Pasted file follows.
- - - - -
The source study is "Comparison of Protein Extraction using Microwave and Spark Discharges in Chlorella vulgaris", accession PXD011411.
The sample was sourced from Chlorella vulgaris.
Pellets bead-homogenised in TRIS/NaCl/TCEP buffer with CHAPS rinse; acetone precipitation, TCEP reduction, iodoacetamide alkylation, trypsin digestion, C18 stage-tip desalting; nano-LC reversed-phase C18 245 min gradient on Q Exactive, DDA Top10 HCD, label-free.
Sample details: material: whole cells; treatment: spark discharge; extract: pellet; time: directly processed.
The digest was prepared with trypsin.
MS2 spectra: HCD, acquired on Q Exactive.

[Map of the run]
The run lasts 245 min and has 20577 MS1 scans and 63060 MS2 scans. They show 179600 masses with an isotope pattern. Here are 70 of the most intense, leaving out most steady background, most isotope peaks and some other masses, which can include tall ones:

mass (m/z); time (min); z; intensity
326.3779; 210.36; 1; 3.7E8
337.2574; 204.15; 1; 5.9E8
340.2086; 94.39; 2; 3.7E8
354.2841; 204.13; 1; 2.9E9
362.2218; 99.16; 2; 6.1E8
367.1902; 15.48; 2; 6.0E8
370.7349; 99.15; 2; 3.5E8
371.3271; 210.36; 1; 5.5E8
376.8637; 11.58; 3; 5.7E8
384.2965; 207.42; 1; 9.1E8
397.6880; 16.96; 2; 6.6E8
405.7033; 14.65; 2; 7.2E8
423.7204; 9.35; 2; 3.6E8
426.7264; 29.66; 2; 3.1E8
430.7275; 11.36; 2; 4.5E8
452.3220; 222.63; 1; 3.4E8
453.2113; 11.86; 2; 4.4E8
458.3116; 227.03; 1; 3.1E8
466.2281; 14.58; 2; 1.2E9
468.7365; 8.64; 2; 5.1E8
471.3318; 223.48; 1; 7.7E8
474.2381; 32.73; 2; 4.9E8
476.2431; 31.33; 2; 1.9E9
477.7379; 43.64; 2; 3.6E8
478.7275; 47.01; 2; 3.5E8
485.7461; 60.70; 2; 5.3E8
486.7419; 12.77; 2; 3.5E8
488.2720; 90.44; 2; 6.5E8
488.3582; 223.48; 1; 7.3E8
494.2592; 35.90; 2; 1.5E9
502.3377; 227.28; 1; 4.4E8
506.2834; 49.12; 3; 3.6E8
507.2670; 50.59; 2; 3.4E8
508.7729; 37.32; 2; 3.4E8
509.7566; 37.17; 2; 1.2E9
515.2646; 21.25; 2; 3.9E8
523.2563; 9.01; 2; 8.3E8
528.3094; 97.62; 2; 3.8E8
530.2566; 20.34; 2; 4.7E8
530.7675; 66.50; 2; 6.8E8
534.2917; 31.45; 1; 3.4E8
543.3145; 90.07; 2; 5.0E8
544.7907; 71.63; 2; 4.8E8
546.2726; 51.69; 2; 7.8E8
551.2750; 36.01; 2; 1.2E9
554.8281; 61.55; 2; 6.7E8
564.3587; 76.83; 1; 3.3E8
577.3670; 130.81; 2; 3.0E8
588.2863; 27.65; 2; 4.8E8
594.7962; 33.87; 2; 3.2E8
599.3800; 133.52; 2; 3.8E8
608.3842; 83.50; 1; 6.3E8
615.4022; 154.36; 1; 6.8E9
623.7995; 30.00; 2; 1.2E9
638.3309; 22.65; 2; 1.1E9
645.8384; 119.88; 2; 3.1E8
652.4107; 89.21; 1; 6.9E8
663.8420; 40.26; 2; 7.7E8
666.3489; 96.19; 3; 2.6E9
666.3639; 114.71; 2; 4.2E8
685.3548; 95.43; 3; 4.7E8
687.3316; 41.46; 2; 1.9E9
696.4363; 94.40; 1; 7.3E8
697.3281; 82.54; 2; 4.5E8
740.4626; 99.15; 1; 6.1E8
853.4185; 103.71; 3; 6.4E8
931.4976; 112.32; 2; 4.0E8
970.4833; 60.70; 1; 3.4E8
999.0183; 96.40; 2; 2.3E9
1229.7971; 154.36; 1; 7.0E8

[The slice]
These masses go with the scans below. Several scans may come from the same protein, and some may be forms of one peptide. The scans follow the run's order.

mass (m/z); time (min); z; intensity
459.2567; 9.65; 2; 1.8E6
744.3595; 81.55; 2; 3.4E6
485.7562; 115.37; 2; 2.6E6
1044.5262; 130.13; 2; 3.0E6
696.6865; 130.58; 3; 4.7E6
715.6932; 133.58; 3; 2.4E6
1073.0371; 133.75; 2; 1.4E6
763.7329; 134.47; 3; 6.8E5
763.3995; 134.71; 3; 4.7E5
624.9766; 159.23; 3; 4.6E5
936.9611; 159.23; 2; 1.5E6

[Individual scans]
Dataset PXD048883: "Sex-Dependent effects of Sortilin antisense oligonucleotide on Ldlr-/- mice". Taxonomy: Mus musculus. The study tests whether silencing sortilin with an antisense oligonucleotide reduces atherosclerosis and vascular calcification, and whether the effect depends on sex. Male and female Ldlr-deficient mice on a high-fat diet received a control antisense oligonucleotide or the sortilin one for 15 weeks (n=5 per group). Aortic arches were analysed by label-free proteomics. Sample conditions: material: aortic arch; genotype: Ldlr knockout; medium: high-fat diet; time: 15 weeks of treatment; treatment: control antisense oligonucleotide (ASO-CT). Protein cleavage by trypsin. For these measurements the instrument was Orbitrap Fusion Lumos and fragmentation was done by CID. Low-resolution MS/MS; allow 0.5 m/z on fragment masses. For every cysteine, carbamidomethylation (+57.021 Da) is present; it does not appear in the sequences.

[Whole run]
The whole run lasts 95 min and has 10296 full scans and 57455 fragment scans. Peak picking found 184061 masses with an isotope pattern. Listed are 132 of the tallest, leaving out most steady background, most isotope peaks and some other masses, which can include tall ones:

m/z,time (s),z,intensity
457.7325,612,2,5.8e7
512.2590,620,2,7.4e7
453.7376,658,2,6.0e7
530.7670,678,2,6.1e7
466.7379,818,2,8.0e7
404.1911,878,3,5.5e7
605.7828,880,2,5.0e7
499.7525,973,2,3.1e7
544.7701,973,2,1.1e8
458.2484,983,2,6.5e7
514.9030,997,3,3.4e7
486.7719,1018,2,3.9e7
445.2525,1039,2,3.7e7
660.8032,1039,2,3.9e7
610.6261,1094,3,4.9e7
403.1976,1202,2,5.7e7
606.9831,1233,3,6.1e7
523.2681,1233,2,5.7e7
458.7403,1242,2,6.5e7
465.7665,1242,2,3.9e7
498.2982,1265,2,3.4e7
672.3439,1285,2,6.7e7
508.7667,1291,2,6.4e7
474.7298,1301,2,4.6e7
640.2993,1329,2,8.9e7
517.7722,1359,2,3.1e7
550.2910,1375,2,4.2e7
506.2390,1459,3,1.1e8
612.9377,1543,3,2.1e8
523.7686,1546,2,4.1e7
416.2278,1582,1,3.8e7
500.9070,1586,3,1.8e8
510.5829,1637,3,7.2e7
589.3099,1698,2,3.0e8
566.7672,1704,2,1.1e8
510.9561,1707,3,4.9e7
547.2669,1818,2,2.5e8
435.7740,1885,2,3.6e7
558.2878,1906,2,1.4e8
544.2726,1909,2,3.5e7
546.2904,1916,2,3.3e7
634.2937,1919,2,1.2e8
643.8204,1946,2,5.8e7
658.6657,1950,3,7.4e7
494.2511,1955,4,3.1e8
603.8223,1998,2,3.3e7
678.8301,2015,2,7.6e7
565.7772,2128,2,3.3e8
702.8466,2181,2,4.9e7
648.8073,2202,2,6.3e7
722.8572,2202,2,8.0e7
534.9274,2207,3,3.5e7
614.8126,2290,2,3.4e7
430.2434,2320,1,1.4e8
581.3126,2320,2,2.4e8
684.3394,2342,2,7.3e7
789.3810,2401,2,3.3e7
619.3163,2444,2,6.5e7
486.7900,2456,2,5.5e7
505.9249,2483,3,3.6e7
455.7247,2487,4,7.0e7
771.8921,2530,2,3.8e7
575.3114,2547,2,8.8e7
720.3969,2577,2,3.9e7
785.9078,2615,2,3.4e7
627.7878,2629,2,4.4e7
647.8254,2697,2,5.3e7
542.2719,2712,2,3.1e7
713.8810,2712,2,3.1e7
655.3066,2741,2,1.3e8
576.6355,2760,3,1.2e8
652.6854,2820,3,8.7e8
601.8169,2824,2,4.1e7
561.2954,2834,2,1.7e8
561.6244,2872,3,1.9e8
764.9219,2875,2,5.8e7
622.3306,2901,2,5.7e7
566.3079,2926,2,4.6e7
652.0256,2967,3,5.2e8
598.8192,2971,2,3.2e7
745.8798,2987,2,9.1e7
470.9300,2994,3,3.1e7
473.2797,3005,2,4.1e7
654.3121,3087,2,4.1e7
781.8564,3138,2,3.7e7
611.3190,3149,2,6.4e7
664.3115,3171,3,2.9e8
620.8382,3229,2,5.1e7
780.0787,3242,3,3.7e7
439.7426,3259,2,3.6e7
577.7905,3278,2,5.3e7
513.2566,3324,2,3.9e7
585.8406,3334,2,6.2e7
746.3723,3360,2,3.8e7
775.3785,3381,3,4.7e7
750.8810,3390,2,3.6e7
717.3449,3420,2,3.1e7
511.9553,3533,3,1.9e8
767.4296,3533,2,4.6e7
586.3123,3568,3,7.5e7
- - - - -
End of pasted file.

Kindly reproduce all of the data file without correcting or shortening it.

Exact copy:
The source study is "Comparison of Protein Extraction using Microwave and Spark Discharges in Chlorella vulgaris", accession PXD011411.
The sample was sourced from Chlorella vulgaris.
Pellets bead-homogenised in TRIS/NaCl/TCEP buffer with CHAPS rinse; acetone precipitation, TCEP reduction, iodoacetamide alkylation, trypsin digestion, C18 stage-tip desalting; nano-LC reversed-phase C18 245 min gradient on Q Exactive, DDA Top10 HCD, label-free.
Sample details: material: whole cells; treatment: spark discharge; extract: pellet; time: directly processed.
The digest was prepared with trypsin.
MS2 spectra: HCD, acquired on Q Exactive.

[Map of the run]
The run lasts 245 min and has 20577 MS1 scans and 63060 MS2 scans. They show 179600 masses with an isotope pattern. Here are 70 of the most intense, leaving out most steady background, most isotope peaks and some other masses, which can include tall ones:

mass (m/z); time (min); z; intensity
326.3779; 210.36; 1; 3.7E8
337.2574; 204.15; 1; 5.9E8
340.2086; 94.39; 2; 3.7E8
354.2841; 204.13; 1; 2.9E9
362.2218; 99.16; 2; 6.1E8
367.1902; 15.48; 2; 6.0E8
370.7349; 99.15; 2; 3.5E8
371.3271; 210.36; 1; 5.5E8
376.8637; 11.58; 3; 5.7E8
384.2965; 207.42; 1; 9.1E8
397.6880; 16.96; 2; 6.6E8
405.7033; 14.65; 2; 7.2E8
423.7204; 9.35; 2; 3.6E8
426.7264; 29.66; 2; 3.1E8
430.7275; 11.36; 2; 4.5E8
452.3220; 222.63; 1; 3.4E8
453.2113; 11.86; 2; 4.4E8
458.3116; 227.03; 1; 3.1E8
466.2281; 14.58; 2; 1.2E9
468.7365; 8.64; 2; 5.1E8
471.3318; 223.48; 1; 7.7E8
474.2381; 32.73; 2; 4.9E8
476.2431; 31.33; 2; 1.9E9
477.7379; 43.64; 2; 3.6E8
478.7275; 47.01; 2; 3.5E8
485.7461; 60.70; 2; 5.3E8
486.7419; 12.77; 2; 3.5E8
488.2720; 90.44; 2; 6.5E8
488.3582; 223.48; 1; 7.3E8
494.2592; 35.90; 2; 1.5E9
502.3377; 227.28; 1; 4.4E8
506.2834; 49.12; 3; 3.6E8
507.2670; 50.59; 2; 3.4E8
508.7729; 37.32; 2; 3.4E8
509.7566; 37.17; 2; 1.2E9
515.2646; 21.25; 2; 3.9E8
523.2563; 9.01; 2; 8.3E8
528.3094; 97.62; 2; 3.8E8
530.2566; 20.34; 2; 4.7E8
530.7675; 66.50; 2; 6.8E8
534.2917; 31.45; 1; 3.4E8
543.3145; 90.07; 2; 5.0E8
544.7907; 71.63; 2; 4.8E8
546.2726; 51.69; 2; 7.8E8
551.2750; 36.01; 2; 1.2E9
554.8281; 61.55; 2; 6.7E8
564.3587; 76.83; 1; 3.3E8
577.3670; 130.81; 2; 3.0E8
588.2863; 27.65; 2; 4.8E8
594.7962; 33.87; 2; 3.2E8
599.3800; 133.52; 2; 3.8E8
608.3842; 83.50; 1; 6.3E8
615.4022; 154.36; 1; 6.8E9
623.7995; 30.00; 2; 1.2E9
638.3309; 22.65; 2; 1.1E9
645.8384; 119.88; 2; 3.1E8
652.4107; 89.21; 1; 6.9E8
663.8420; 40.26; 2; 7.7E8
666.3489; 96.19; 3; 2.6E9
666.3639; 114.71; 2; 4.2E8
685.3548; 95.43; 3; 4.7E8
687.3316; 41.46; 2; 1.9E9
696.4363; 94.40; 1; 7.3E8
697.3281; 82.54; 2; 4.5E8
740.4626; 99.15; 1; 6.1E8
853.4185; 103.71; 3; 6.4E8
931.4976; 112.32; 2; 4.0E8
970.4833; 60.70; 1; 3.4E8
999.0183; 96.40; 2; 2.3E9
1229.7971; 154.36; 1; 7.0E8

[The slice]
These masses go with the scans below. Several scans may come from the same protein, and some may be forms of one peptide. The scans follow the run's order.

mass (m/z); time (min); z; intensity
459.2567; 9.65; 2; 1.8E6
744.3595; 81.55; 2; 3.4E6
485.7562; 115.37; 2; 2.6E6
1044.5262; 130.13; 2; 3.0E6
696.6865; 130.58; 3; 4.7E6
715.6932; 133.58; 3; 2.4E6
1073.0371; 133.75; 2; 1.4E6
763.7329; 134.47; 3; 6.8E5
763.3995; 134.71; 3; 4.7E5
624.9766; 159.23; 3; 4.6E5
936.9611; 159.23; 2; 1.5E6

[Individual scans]
Dataset PXD048883: "Sex-Dependent effects of Sortilin antisense oligonucleotide on Ldlr-/- mice". Taxonomy: Mus musculus. The study tests whether silencing sortilin with an antisense oligonucleotide reduces atherosclerosis and vascular calcification, and whether the effect depends on sex. Male and female Ldlr-deficient mice on a high-fat diet received a control antisense oligonucleotide or the sortilin one for 15 weeks (n=5 per group). Aortic arches were analysed by label-free proteomics. Sample conditions: material: aortic arch; genotype: Ldlr knockout; medium: high-fat diet; time: 15 weeks of treatment; treatment: control antisense oligonucleotide (ASO-CT). Protein cleavage by trypsin. For these measurements the instrument was Orbitrap Fusion Lumos and fragmentation was done by CID. Low-resolution MS/MS; allow 0.5 m/z on fragment masses. For every cysteine, carbamidomethylation (+57.021 Da) is present; it does not appear in the sequences.

[Whole run]
The whole run lasts 95 min and has 10296 full scans and 57455 fragment scans. Peak picking found 184061 masses with an isotope pattern. Listed are 132 of the tallest, leaving out most steady background, most isotope peaks and some other masses, which can include tall ones:

m/z,time (s),z,intensity
457.7325,612,2,5.8e7
512.2590,620,2,7.4e7
453.7376,658,2,6.0e7
530.7670,678,2,6.1e7
466.7379,818,2,8.0e7
404.1911,878,3,5.5e7
605.7828,880,2,5.0e7
499.7525,973,2,3.1e7
544.7701,973,2,1.1e8
458.2484,983,2,6.5e7
514.9030,997,3,3.4e7
486.7719,1018,2,3.9e7
445.2525,1039,2,3.7e7
660.8032,1039,2,3.9e7
610.6261,1094,3,4.9e7
403.1976,1202,2,5.7e7
606.9831,1233,3,6.1e7
523.2681,1233,2,5.7e7
458.7403,1242,2,6.5e7
465.7665,1242,2,3.9e7
498.2982,1265,2,3.4e7
672.3439,1285,2,6.7e7
508.7667,1291,2,6.4e7
474.7298,1301,2,4.6e7
640.2993,1329,2,8.9e7
517.7722,1359,2,3.1e7
550.2910,1375,2,4.2e7
506.2390,1459,3,1.1e8
612.9377,1543,3,2.1e8
523.7686,1546,2,4.1e7
416.2278,1582,1,3.8e7
500.9070,1586,3,1.8e8
510.5829,1637,3,7.2e7
589.3099,1698,2,3.0e8
566.7672,1704,2,1.1e8
510.9561,1707,3,4.9e7
547.2669,1818,2,2.5e8
435.7740,1885,2,3.6e7
558.2878,1906,2,1.4e8
544.2726,1909,2,3.5e7
546.2904,1916,2,3.3e7
634.2937,1919,2,1.2e8
643.8204,1946,2,5.8e7
658.6657,1950,3,7.4e7
494.2511,1955,4,3.1e8
603.8223,1998,2,3.3e7
678.8301,2015,2,7.6e7
565.7772,2128,2,3.3e8
702.8466,2181,2,4.9e7
648.8073,2202,2,6.3e7
722.8572,2202,2,8.0e7
534.9274,2207,3,3.5e7
614.8126,2290,2,3.4e7
430.2434,2320,1,1.4e8
581.3126,2320,2,2.4e8
684.3394,2342,2,7.3e7
789.3810,2401,2,3.3e7
619.3163,2444,2,6.5e7
486.7900,2456,2,5.5e7
505.9249,2483,3,3.6e7
455.7247,2487,4,7.0e7
771.8921,2530,2,3.8e7
575.3114,2547,2,8.8e7
720.3969,2577,2,3.9e7
785.9078,2615,2,3.4e7
627.7878,2629,2,4.4e7
647.8254,2697,2,5.3e7
542.2719,2712,2,3.1e7
713.8810,2712,2,3.1e7
655.3066,2741,2,1.3e8
576.6355,2760,3,1.2e8
652.6854,2820,3,8.7e8
601.8169,2824,2,4.1e7
561.2954,2834,2,1.7e8
561.6244,2872,3,1.9e8
764.9219,2875,2,5.8e7
622.3306,2901,2,5.7e7
566.3079,2926,2,4.6e7
652.0256,2967,3,5.2e8
598.8192,2971,2,3.2e7
745.8798,2987,2,9.1e7
470.9300,2994,3,3.1e7
473.2797,3005,2,4.1e7
654.3121,3087,2,4.1e7
781.8564,3138,2,3.7e7
611.3190,3149,2,6.4e7
664.3115,3171,3,2.9e8
620.8382,3229,2,5.1e7
780.0787,3242,3,3.7e7
439.7426,3259,2,3.6e7
577.7905,3278,2,5.3e7
513.2566,3324,2,3.9e7
585.8406,3334,2,6.2e7
746.3723,3360,2,3.8e7
775.3785,3381,3,4.7e7
750.8810,3390,2,3.6e7
717.3449,3420,2,3.1e7
511.9553,3533,3,1.9e8
767.4296,3533,2,4.6e7
586.3123,3568,3,7.5e7